Call me what you will but I LOVE historical fiction. It’s one of my favorite genres.
However, I am one of the first to admit that a lot of historical fiction novelists are much better at writing either the historical aspect or the fictional aspect, but not both. So when I find a work that manages to integrate history and fiction seamlessly and handles both effectively, I consider it a gem. Michael Shaara’s classic The Killer Angels about the Battle of Gettysburg is just such a gem (and the winner of a Pulitzer Prize – maybe I should be a judge?)
Continue reading “Michael Shaara’s The Killer Angels”
George Armstrong Custer is one of the most controversial figures in American history.
Don’t believe me?
Pick up any book about him or the American West or the American Civil War and see what the authors have to say about him. Some will praise him as a brave but misunderstood genius, some will denigrate him as an egotistical moron, and some will eulogize him as a tragic figure.
I’ve personally always found Custer a fascinating but relatively unsympathetic historical figure, but reading T.J. Stiles’s excellent, Pulitzer-Prize winning Custer’s Trials forced me to re-evaluate some of my assumptions about him.
Continue reading “T.J. Stiles’s Custer’s Trials: A Life on the Frontier of a New America”
This is it. Believe it or not, you have made it to the last post of the 2016 Library Challenge.
If you’ve been participating in the challenge or following along with the blog, you know we have taken quite the journey this year, working our way through a range of interesting challenges, everything from romance to nonfiction to badly-reviewed books.
The only one left is a book published in the last year. So, without further ado, let’s take our last romp of the year with a round-up of some recent releases that have received positive reviews.
As always, if you’re interested, please visit our online library catalog for more information on any of the books.
Continue reading “2016 Library Challenge: A Book Published This Year”
Let’s be real. For many, the Pulitzer Prize is not a reading turn-on.
And I understand why. If contemporary literary fiction isn’t your thing, ploughing through some of the past winners may seem like real work.
But I like literary fiction and think many prize-winning books make for a good read, even if you aren’t living in an ivory tower. If nothing else, they always give you plenty to think about!
Don’t forget that Pulitzers are also awarded for nonfiction, history, and biography.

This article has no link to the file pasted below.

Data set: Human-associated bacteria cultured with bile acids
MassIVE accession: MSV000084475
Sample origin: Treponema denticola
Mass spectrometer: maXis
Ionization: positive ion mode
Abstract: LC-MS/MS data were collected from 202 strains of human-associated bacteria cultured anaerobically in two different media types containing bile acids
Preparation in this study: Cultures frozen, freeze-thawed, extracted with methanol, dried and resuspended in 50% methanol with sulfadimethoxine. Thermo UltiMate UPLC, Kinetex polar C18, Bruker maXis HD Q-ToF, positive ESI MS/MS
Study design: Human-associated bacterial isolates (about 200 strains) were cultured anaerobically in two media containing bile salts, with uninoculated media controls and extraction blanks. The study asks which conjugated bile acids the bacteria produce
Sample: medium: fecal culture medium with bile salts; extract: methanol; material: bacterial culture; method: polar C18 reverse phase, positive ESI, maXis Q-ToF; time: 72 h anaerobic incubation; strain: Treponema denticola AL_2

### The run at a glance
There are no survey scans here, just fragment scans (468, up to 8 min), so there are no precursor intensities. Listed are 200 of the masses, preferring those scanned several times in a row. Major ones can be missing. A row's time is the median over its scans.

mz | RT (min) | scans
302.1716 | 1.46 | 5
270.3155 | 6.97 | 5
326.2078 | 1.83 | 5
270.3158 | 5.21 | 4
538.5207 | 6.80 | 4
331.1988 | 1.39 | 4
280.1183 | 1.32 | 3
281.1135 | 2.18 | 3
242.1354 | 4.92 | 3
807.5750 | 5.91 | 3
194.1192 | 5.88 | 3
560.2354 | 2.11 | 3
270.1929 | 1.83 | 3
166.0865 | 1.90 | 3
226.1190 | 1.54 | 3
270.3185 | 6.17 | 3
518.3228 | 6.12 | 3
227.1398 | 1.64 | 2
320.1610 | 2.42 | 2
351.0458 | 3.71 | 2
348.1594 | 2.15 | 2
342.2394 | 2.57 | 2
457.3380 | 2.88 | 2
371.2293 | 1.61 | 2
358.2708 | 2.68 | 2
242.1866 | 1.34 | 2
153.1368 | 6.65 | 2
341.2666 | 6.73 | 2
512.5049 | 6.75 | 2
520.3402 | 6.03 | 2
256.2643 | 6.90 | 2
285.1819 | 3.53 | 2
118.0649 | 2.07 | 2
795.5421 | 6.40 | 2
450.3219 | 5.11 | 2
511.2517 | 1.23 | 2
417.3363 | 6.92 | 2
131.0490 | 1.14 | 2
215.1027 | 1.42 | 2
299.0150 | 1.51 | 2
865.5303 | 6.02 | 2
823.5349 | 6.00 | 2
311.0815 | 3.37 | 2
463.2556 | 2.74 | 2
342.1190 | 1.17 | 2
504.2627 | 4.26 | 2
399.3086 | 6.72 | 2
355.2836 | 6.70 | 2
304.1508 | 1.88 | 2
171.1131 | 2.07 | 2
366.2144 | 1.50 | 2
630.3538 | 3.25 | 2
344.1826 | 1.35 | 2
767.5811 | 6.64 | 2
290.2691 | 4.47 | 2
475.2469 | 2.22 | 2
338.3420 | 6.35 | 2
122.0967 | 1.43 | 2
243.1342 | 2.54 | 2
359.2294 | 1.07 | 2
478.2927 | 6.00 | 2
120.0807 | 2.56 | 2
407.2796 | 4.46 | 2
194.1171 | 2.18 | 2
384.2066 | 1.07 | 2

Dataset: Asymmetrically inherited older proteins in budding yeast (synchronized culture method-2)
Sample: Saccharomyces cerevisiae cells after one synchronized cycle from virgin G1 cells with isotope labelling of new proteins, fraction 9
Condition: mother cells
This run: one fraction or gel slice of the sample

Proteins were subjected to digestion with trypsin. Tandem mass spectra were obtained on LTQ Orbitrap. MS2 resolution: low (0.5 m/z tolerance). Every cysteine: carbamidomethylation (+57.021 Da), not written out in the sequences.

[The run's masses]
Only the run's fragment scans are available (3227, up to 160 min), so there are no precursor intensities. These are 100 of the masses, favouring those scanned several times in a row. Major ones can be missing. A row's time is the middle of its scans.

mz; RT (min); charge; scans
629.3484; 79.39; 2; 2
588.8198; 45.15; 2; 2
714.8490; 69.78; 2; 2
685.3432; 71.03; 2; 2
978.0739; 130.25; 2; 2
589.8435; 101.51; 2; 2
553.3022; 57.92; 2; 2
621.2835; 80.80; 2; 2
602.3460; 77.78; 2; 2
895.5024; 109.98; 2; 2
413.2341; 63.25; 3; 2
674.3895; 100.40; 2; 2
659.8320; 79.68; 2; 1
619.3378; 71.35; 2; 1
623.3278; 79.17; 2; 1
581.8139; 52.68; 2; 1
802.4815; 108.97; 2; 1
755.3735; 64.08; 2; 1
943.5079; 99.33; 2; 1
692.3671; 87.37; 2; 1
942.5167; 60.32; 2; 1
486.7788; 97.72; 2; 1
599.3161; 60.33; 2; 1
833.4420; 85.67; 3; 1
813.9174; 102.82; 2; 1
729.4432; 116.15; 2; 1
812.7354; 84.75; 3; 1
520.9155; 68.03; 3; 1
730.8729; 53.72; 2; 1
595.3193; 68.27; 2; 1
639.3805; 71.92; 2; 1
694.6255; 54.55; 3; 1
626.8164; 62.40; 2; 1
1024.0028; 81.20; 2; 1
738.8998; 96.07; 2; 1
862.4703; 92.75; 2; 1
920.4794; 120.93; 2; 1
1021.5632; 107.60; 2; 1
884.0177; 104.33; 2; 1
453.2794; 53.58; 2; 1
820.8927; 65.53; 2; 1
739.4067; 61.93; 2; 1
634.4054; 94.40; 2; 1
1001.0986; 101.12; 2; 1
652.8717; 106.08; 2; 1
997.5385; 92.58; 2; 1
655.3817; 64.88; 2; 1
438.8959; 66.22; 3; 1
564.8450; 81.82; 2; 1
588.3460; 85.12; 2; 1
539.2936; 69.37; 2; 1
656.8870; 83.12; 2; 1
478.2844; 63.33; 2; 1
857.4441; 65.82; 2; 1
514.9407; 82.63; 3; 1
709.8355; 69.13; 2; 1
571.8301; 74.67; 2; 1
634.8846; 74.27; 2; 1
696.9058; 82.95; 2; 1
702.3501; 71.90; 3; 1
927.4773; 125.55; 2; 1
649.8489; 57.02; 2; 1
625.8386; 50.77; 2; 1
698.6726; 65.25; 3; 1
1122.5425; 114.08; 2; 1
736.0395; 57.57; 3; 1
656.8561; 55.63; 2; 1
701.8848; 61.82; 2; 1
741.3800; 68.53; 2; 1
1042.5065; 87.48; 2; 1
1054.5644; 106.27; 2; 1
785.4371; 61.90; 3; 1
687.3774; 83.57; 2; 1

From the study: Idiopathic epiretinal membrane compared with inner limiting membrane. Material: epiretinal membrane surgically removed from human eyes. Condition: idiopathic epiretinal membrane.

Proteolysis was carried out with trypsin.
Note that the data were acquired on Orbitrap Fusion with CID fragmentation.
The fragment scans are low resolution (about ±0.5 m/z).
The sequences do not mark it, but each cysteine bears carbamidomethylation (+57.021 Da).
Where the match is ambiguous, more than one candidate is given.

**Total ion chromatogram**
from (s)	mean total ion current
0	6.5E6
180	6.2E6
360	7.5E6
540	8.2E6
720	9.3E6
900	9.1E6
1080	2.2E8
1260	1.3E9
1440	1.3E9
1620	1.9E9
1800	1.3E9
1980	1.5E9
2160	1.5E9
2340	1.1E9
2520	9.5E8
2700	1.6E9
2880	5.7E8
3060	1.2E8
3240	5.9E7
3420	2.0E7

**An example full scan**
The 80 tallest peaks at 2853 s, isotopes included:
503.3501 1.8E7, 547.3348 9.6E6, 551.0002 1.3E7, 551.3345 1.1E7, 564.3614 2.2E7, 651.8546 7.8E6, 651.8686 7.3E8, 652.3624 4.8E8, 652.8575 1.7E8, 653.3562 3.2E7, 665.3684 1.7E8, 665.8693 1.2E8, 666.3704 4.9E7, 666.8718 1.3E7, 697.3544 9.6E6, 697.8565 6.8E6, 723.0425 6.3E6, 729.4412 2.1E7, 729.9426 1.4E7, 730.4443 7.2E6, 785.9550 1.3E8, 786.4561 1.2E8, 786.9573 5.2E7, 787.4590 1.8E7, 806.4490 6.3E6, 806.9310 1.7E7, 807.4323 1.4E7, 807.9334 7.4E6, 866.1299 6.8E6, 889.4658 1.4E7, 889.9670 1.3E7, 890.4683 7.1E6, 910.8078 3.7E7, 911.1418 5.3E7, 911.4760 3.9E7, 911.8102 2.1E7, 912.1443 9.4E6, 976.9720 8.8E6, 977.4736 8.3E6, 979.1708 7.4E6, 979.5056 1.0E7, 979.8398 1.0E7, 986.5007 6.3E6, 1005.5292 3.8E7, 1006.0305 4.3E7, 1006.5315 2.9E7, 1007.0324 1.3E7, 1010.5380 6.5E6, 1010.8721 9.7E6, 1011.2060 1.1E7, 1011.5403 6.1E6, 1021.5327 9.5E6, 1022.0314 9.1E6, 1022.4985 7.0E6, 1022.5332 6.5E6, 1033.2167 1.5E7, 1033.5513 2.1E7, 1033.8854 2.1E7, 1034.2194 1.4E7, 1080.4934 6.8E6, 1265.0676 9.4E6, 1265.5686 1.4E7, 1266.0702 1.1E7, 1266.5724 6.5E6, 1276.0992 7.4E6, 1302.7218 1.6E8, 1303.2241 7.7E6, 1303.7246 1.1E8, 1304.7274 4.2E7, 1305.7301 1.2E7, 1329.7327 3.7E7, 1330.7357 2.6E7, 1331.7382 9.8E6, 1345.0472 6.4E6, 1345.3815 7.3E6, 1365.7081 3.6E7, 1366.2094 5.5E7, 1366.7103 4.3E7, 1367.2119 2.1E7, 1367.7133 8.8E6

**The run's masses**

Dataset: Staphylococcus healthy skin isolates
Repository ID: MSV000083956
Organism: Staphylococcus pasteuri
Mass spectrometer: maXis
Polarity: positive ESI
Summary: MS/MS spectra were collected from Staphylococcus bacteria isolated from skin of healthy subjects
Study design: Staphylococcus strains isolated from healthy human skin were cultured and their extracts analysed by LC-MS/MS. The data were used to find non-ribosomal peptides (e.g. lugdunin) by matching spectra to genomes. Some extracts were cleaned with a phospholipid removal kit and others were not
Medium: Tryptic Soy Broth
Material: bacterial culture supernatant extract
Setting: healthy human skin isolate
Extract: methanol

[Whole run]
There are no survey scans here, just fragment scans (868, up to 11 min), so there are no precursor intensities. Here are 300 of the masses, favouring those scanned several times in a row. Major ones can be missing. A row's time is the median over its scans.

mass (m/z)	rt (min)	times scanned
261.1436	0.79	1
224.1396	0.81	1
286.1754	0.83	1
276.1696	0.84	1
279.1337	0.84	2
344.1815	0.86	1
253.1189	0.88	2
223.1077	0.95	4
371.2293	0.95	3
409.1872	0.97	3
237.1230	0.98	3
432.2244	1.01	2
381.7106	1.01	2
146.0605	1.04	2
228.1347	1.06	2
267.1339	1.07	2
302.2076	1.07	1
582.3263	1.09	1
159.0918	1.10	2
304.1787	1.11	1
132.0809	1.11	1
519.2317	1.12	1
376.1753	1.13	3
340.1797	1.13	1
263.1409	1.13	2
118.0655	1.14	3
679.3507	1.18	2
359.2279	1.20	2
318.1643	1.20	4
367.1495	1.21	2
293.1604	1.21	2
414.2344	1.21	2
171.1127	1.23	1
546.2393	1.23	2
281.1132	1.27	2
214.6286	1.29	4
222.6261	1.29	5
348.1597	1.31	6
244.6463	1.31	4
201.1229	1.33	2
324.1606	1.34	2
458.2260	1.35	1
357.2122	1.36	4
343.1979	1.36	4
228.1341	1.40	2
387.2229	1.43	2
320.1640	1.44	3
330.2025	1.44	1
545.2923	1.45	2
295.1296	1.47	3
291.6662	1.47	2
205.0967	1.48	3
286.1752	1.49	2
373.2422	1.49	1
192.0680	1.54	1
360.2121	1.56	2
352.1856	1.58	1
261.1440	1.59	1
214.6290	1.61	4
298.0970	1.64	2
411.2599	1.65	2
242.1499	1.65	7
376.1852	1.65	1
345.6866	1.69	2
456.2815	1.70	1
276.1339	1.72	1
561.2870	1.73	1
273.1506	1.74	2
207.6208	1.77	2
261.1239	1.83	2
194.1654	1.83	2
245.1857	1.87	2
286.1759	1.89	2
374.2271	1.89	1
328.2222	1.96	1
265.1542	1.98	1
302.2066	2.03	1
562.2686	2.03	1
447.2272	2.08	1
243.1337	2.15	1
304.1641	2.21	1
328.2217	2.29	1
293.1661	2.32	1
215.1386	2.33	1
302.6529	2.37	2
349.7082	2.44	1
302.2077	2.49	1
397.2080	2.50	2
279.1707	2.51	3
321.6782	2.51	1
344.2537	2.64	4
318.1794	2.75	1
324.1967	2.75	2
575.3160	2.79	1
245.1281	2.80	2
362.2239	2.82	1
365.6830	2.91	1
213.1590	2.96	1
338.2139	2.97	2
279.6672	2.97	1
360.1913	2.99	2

Ready to take the plunge? Here’s a few prize winners that may just draw you in…
Continue reading “2016 Library Challenge: A Pulitzer Prize Winner”
Not in the mood for a novel but still want something to read?
Looking for a book that qualifies as “nonfiction” for the library challenge?
Love nonfiction but unsure of what’s been recently released?
If you answered “yes” to any of these questions, then this post is for you!
Continue reading “2016 Library Challenge: A Nonfiction Book”
Confession: I used to avoid graphic novels.
I didn’t have anything against them, per se. I mean, I liked fiction and I liked art, but the combination of the two of them just never occurred to me as something I’d want to read.
I changed my mind about graphic novels after reading Art Spiegelman’s classic Maus and also Gris Grimly’s adaptation of Frankenstein.
It’s still not a genre I read widely in, admittedly, but now, whenever I hear that a book is a graphic novel, my first instinct is no longer to automatically assume it won’t be for me.
To that end, if you were like me a few years ago and think graphic novels aren’t your thing, here are some recommendations that illustrate the great variety within the genre.
Continue reading “2016 Library Challenge: A Graphic Novel”
We’ve been talking about the upcoming Books in Bloom Festival the past couple of weeks. As part of my preparation for attending, I started reading a book that will be the subject of one of the featured talks–Brooks Blevins’s Ghost of the Ozarks: Murder and Memory in the Upland South.
This books tells the strange story of Connie Francis, a drifter who was murdered in Stone County, Arkansas, in the spring of 1929 by several local men. That anecdote in and of itself doesn’t really stand out in the annals of true crime, but the fact that several months later Francis testified at his own murder trial does. (No, you didn’t read that wrong. The murder victim testified at his killers’ trial.)
Continue reading “2016 Library Challenge: An Author You’ve Never Read Before (Brooks Blevins)”